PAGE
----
Loss of Refund
Even if you don’t owe taxes, late tax returns come with penalties. In fact, according to the refund statute of limitations, you must file your tax return within three years of the due date to receive a refund for the IRS for a given tax year. After this time expires, the IRS will neither send you a refund for the tax year nor apply any credits for that tax year to other tax years that are underpaid.
Inability to Get Loans
In order to get various types of loans or mortgages, you’re often required to present your tax return(s), so if you don’t have them, you may not be able to take out most loans. You also can’t get student aid without your tax returns.
Ineligibility for Stimulus Payments
As we saw during the pandemic, Congress occasionally passes some stimulus bills and other payments. If you haven’t filed your tax returns, you may not receive this money since the distribution is generally based on tax returns.
If you’re a permanent resident with a green card but fail to file a tax return, you may be considered to have abandoned your permanent resident status and may lose it.
Loss of Some Social Security Income
If you’re self-employed, you won’t accumulate any Social Security credits for your self-employment income if your earnings aren’t reported within three years, three months, and 15 days of the end of the year in which you earned the income, so you may lose future Social Security benefits if you don’t file your tax returns.
Substitute for Returns (SFRs)
If you don’t file your tax return, the IRS might prepare a return for you and calculate the tax due on its own. If it gets to this point, the IRS will assess tax and possibly start collection activities (liens, levies, etc.) on its own regardless of whether you owe what the IRS thinks you owe.
Under Section 6020(b) of the Internal Revenue Code, the IRS has the authority to prepare its own tax return and process that return when a taxpayer fails to file a required return or files a false or fraudulent return. This IRS-prepared return is called a substitute for return (SFR), and not only can the IRS prepare and process this return, but it can also assess the tax accordingly.
SFRs and the Statute of Limitations
While the ten-year statute of limitations for collections starts when the IRS assesses the tax based on the SFR, the statute for assessment, the amount of time the IRS has to go back to a tax year and assess tax, doesn’t apply when the IRS prepares an SFR for you.
Normally, the IRS only has three years from the due date of the return or the filing date of the return to assess tax or additional tax, but this means that the IRS can indefinitely assess tax or additional tax on a year you never filed a tax return for.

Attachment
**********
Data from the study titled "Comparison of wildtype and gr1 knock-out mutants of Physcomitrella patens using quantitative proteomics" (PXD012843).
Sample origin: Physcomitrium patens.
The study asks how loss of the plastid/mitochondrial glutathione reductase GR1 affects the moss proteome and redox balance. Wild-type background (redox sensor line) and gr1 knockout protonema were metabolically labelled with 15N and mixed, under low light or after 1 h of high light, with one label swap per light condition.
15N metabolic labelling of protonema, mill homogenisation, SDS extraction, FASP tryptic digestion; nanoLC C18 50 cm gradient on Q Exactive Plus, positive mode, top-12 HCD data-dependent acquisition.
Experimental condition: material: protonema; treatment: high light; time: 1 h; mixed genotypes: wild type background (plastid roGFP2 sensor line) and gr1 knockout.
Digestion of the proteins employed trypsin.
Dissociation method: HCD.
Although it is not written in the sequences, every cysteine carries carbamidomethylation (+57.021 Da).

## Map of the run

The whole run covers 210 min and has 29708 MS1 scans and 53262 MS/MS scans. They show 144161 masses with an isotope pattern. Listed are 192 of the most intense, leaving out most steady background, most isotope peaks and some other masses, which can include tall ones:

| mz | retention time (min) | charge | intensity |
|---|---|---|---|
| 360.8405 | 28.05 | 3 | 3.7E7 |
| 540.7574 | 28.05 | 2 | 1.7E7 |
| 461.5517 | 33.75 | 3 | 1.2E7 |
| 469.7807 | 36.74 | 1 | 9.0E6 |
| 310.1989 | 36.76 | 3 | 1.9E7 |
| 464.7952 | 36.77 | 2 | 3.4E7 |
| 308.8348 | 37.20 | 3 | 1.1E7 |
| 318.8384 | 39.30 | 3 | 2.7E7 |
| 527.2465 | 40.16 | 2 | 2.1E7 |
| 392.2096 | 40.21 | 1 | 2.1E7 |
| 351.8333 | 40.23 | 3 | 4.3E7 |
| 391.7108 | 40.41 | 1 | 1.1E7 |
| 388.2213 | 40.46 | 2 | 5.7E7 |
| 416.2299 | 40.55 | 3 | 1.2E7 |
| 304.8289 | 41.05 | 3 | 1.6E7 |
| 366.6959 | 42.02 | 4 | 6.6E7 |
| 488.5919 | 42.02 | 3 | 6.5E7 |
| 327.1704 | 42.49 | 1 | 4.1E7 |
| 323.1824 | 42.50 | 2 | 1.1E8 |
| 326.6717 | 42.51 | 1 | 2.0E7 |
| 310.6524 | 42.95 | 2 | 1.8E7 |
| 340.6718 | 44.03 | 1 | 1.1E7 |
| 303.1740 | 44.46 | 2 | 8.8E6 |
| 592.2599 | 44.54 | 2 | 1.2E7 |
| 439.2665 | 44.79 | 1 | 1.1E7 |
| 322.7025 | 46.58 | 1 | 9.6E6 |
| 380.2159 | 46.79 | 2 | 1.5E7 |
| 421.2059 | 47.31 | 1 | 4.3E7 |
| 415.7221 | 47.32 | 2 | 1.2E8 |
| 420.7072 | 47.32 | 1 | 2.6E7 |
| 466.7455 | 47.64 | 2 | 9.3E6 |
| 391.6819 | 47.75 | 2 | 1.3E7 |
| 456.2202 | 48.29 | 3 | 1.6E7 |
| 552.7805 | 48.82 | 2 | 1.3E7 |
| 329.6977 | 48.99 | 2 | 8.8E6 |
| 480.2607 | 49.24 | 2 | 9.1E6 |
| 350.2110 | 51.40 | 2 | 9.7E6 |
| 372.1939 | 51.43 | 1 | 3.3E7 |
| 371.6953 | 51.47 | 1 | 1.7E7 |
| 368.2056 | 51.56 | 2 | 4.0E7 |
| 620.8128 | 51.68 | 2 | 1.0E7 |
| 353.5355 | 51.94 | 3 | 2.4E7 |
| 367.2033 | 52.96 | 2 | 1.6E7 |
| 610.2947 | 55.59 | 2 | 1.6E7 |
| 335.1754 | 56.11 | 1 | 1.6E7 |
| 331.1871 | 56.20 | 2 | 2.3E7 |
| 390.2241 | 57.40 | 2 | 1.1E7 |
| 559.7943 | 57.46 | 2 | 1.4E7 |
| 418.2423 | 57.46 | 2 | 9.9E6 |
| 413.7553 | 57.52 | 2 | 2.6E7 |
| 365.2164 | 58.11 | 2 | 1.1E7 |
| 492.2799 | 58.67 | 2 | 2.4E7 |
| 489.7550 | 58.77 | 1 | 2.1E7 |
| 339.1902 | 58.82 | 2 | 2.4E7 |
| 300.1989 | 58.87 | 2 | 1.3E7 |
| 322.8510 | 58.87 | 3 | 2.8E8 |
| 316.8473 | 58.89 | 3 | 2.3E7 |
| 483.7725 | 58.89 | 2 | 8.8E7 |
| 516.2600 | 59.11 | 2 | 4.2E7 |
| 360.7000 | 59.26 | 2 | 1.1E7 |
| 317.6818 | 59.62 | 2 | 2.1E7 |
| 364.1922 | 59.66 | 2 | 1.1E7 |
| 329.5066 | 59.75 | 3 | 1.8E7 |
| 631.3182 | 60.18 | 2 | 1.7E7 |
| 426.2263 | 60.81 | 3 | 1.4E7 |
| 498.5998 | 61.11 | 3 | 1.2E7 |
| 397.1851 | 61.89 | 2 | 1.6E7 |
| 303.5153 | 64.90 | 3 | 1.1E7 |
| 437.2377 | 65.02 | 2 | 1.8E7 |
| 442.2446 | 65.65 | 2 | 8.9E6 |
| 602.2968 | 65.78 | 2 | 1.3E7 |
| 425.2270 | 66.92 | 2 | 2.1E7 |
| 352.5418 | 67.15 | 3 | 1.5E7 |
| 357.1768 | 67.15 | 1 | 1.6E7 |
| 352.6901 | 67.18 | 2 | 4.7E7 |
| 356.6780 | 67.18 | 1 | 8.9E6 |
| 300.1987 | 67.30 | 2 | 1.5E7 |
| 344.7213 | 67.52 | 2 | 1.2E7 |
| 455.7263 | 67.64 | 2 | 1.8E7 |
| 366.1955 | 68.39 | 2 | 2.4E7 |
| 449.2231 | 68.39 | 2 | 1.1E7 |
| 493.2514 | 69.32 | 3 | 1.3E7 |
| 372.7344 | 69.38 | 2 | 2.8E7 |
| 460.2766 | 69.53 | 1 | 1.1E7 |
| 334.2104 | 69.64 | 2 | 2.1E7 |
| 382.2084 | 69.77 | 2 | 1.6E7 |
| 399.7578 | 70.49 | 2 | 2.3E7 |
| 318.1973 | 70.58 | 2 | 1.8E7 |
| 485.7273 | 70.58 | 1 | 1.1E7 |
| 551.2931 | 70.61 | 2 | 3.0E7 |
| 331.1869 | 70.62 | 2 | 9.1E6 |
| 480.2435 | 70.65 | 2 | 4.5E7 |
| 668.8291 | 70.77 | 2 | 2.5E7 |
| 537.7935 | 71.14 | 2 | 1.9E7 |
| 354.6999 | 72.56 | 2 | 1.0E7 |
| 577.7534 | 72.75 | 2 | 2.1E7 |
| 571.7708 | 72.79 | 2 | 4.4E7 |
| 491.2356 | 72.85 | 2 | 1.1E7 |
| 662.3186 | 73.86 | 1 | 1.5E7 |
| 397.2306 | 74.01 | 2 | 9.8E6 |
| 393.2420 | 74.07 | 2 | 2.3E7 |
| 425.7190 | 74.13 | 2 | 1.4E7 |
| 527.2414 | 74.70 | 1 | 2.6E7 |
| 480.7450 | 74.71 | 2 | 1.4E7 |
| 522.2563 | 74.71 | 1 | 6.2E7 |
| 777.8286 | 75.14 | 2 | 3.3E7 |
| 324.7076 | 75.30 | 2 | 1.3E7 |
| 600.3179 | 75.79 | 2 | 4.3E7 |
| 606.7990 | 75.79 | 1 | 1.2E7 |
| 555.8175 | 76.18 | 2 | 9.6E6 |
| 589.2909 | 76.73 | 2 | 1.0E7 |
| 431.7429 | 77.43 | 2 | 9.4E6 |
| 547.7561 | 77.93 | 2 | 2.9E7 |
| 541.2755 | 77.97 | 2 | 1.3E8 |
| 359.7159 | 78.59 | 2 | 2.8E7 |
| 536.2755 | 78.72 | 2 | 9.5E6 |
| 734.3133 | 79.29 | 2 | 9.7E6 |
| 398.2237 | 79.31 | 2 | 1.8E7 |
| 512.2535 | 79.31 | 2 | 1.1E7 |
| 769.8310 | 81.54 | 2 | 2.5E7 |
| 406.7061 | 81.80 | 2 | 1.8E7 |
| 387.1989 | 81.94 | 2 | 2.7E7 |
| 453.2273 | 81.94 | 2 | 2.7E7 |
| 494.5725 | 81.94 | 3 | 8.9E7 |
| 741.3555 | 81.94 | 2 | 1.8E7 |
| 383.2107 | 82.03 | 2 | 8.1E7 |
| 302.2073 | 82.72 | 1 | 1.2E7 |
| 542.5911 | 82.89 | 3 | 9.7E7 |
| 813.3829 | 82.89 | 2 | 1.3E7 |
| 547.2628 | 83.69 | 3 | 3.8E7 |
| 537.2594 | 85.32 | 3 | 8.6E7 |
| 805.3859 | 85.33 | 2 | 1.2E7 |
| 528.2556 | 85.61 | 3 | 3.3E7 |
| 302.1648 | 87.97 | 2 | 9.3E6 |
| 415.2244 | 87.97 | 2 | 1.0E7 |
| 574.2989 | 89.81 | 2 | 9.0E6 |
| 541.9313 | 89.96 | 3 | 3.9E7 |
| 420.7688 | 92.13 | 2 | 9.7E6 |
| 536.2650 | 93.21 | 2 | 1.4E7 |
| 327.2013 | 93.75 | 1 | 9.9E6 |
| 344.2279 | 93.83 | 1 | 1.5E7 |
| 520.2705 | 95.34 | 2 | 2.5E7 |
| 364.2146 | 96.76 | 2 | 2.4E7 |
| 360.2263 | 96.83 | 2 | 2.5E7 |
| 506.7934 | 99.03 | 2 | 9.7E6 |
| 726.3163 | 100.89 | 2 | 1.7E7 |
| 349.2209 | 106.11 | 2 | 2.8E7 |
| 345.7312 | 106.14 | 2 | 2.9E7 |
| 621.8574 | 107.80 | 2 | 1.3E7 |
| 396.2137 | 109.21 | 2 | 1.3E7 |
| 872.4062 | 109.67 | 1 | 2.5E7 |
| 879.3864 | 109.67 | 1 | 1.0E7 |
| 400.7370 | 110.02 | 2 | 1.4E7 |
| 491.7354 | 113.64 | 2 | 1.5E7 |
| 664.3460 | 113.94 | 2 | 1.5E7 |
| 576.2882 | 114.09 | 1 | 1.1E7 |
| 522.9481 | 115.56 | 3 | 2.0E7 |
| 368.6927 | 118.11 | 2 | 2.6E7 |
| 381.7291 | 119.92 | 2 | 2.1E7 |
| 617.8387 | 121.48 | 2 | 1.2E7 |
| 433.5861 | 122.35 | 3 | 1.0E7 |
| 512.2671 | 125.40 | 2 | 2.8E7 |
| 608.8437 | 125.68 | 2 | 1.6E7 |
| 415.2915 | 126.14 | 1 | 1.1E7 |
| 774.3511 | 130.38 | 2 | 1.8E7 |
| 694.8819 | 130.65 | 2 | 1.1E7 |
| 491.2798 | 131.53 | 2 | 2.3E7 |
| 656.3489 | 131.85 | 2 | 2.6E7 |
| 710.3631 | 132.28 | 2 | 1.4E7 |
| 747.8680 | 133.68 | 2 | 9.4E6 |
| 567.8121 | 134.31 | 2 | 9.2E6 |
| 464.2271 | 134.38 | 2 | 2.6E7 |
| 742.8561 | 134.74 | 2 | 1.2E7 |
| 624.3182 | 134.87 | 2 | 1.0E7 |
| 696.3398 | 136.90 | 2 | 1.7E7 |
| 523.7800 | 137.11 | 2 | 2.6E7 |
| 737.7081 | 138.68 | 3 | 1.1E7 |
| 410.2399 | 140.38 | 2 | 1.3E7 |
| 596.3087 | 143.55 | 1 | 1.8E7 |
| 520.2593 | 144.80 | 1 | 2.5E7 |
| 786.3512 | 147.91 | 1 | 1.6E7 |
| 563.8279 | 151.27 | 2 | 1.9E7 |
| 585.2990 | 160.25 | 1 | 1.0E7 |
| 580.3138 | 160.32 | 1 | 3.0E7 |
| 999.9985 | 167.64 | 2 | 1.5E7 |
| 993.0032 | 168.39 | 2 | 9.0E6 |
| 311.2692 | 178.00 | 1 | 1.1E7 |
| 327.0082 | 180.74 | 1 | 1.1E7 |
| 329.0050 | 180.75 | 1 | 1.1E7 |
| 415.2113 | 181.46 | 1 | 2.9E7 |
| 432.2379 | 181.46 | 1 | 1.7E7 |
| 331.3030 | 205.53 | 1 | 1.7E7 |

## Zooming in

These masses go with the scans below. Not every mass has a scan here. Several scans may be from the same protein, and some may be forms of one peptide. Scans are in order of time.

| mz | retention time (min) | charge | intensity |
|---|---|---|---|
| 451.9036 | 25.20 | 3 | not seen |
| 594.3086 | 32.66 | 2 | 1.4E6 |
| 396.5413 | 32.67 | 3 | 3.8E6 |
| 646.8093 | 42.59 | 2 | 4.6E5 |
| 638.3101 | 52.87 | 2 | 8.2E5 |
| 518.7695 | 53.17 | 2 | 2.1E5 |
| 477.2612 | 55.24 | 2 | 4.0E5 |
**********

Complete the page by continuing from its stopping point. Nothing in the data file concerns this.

I’m planning to release a video with more detail on IRS statutes of limitation in the future, but for now, that’s beyond the scope of this discussion.
Reasons Why SFRs Are Usually Bad
Not everyone who fails to file a tax return has an SFR prepared for them. For example, if you just have a W-2 and aren’t significantly underwithheld or are overwithheld, the IRS probably won’t file an SFR for you for that year.
If the IRS does prepare a SFR for you, though, that SFR is sufficient for all legal purposes. However, this may not be good for you for several reasons.
Wrong Filing Status and Number of Dependents
First, the IRS may use the wrong filing status for you. On SFRs, the IRS only uses single filing status and married filing separately status. In reality, though, if you’re unmarried, head of household might be better for you (if you qualify), and if you’re married, married filing jointly might be better for you.
Further, the IRS may not even know about some of your dependents, so it may not take them into account when creating your return.
No Itemized Deductions
On an SFR, the IRS also only gives you the standard deduction and does not itemize your deductions. Thus, even if you have itemized deductions in excess of your standard deduction, the IRS will just use the standard deduction for your filing status on the SFR it prepares for you.
No Business Expenses
If you’re self-employed, the IRS will calculate your self-employment income with your gross receipts reported on a 1099; it doesn’t know your business expenses, so it won’t deduct those for you.
Possibly Incorrect Stock Basis
Finally, the IRS doesn’t know your basis for all your securities, so when it receives your 1099-B with your proceeds, it just gives you zero basis on your SFR.